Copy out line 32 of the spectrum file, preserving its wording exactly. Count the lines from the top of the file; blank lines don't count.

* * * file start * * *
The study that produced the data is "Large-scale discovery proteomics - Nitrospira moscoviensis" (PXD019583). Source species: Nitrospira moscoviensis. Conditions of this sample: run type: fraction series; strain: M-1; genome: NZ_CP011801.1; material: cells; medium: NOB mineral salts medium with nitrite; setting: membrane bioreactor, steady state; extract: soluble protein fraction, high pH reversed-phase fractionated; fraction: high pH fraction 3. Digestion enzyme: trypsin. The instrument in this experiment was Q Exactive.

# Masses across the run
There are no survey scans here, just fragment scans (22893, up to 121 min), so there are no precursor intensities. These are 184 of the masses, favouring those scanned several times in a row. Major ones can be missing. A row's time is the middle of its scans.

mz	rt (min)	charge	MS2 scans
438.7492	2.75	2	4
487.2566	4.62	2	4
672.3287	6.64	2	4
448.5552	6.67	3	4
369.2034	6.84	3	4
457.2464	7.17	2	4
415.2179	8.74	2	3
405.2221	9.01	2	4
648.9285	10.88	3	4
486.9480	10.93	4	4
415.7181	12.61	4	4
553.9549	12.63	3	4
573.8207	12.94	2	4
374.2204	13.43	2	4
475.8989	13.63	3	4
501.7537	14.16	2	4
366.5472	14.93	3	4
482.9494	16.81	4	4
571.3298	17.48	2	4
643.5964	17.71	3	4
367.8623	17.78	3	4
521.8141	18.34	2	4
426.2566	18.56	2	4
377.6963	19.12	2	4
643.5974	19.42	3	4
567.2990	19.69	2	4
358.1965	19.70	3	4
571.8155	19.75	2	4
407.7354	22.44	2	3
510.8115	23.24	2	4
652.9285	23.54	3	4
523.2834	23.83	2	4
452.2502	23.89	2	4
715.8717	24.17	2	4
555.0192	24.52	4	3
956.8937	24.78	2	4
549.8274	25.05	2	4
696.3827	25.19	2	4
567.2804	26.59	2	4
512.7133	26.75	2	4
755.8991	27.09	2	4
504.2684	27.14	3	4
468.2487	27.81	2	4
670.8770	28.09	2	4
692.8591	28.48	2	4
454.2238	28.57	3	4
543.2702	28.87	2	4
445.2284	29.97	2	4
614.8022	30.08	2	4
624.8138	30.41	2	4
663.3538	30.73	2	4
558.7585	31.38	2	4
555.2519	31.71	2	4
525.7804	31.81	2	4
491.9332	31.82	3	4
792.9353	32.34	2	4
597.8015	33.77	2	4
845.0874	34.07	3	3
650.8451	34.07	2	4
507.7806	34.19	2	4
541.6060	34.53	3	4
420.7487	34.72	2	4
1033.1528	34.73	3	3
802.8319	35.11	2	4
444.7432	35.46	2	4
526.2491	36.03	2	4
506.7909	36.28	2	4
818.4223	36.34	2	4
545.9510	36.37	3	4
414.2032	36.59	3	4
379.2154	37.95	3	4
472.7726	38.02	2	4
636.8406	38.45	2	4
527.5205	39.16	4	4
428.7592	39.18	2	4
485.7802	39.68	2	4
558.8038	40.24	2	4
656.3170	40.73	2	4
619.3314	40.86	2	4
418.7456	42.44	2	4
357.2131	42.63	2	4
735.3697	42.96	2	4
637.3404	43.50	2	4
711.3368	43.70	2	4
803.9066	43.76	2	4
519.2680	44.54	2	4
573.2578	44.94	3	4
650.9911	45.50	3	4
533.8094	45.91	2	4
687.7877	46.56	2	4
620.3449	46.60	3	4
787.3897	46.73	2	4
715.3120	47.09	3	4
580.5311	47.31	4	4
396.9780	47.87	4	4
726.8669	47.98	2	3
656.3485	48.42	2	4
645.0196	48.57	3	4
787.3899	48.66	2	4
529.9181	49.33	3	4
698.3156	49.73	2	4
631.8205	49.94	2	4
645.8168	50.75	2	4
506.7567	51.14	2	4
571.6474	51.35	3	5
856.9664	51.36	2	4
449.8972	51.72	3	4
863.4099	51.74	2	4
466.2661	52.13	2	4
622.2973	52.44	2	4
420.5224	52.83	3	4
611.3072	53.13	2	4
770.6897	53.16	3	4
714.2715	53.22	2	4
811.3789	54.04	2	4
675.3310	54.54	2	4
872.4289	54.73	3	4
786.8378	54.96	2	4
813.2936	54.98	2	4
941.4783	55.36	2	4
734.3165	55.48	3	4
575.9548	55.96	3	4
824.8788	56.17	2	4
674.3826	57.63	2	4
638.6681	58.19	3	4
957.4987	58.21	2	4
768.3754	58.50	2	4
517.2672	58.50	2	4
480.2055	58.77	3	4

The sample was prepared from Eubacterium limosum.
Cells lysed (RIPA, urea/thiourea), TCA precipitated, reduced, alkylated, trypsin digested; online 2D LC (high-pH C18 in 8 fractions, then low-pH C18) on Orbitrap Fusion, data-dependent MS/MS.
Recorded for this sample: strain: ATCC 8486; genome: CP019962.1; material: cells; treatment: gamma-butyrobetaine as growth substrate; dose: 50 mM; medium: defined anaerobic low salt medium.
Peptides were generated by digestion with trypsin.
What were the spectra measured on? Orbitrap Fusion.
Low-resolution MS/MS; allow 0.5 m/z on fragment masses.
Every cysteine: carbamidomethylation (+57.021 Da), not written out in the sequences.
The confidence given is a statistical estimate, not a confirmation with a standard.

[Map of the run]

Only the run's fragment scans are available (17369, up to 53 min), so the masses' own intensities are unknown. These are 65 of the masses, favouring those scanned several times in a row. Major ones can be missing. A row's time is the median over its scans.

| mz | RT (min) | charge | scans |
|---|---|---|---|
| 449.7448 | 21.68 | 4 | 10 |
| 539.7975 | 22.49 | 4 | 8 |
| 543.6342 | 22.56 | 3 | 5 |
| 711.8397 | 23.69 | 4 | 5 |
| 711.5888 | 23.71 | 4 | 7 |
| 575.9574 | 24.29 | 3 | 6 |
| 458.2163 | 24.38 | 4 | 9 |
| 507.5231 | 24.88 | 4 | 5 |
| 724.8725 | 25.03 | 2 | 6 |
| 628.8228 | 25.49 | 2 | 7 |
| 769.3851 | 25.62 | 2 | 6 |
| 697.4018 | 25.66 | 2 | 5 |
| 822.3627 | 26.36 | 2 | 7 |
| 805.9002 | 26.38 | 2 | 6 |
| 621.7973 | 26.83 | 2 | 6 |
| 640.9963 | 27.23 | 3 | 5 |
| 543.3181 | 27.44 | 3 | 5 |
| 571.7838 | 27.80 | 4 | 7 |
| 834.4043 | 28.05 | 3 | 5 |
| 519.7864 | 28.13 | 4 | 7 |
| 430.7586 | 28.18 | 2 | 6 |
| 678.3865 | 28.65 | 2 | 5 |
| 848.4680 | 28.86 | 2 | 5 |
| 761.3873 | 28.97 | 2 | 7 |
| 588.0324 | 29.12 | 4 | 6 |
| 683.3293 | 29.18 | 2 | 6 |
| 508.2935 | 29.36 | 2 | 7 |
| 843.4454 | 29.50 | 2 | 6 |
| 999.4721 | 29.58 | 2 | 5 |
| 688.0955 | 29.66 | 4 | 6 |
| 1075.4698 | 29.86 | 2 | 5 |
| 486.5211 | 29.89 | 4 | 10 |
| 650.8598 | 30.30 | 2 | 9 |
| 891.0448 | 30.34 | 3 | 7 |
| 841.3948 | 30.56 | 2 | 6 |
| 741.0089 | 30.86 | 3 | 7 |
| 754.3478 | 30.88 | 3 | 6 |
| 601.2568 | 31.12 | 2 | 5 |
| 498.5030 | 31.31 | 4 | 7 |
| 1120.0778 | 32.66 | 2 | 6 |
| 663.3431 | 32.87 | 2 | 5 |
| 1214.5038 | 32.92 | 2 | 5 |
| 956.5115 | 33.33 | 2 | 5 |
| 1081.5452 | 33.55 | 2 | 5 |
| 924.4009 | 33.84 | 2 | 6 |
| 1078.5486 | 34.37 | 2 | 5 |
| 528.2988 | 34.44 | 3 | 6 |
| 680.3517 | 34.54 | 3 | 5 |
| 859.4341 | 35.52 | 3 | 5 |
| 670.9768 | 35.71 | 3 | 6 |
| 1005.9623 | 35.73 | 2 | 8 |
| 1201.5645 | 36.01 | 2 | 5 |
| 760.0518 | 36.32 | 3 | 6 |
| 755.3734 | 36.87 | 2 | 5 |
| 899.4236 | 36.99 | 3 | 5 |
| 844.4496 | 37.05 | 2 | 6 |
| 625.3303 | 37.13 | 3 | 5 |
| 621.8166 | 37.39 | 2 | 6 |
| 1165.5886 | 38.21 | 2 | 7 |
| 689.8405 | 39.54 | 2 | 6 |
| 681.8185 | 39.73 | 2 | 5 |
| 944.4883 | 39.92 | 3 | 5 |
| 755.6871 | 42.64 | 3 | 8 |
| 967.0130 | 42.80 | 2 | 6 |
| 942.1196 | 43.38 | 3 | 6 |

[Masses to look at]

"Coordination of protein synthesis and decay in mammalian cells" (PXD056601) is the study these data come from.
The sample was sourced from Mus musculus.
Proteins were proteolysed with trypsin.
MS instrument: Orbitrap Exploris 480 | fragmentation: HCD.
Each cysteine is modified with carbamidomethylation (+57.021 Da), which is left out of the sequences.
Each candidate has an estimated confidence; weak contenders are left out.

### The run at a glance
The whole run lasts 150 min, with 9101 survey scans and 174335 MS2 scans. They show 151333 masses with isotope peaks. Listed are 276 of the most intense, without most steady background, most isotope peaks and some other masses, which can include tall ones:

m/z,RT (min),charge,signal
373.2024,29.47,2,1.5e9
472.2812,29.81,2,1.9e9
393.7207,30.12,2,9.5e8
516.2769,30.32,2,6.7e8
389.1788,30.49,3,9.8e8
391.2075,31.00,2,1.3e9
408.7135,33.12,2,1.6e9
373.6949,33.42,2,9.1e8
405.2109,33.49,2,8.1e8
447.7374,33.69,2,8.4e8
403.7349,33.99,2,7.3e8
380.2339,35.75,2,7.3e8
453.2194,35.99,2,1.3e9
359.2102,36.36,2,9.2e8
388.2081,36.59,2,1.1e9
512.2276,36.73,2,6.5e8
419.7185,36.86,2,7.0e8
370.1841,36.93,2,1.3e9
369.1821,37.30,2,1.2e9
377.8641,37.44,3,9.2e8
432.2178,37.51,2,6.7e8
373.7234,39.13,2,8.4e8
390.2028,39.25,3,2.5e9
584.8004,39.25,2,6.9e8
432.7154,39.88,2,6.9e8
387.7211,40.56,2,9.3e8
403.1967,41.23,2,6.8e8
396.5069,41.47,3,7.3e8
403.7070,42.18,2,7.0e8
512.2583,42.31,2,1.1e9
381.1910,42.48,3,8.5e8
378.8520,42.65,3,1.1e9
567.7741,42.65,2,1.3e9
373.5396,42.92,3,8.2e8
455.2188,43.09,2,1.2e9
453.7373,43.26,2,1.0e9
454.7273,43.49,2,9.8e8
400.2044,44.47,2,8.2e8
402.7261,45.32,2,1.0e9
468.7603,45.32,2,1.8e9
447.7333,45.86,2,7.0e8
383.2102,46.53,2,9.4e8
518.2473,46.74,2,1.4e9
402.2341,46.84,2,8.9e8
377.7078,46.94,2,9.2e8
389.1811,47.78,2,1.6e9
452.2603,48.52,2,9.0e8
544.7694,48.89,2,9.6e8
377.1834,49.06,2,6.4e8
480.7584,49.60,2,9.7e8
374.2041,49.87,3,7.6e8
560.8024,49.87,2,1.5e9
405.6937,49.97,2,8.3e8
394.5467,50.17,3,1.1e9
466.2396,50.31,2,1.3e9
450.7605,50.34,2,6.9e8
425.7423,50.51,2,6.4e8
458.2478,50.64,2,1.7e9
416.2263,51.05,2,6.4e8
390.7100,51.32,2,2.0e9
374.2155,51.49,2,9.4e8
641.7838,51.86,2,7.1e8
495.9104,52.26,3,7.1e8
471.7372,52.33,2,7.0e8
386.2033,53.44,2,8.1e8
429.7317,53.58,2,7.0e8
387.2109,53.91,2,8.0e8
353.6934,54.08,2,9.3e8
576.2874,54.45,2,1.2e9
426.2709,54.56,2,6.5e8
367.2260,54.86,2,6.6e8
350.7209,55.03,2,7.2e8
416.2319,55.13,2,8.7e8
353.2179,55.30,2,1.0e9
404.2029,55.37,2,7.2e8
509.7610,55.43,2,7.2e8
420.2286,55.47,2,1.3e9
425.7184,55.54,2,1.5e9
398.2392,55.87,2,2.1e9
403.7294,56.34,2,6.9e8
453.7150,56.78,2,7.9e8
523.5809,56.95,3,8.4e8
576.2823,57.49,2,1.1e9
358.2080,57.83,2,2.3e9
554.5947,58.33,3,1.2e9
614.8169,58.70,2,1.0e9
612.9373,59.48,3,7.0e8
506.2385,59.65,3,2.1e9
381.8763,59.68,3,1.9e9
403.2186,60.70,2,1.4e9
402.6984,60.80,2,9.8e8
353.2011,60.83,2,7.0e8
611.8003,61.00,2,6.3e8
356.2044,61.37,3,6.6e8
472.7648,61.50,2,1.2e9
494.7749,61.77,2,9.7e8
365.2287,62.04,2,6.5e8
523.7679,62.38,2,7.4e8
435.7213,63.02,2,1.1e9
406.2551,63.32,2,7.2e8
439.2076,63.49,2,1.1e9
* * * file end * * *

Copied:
571.8155	19.75	2	4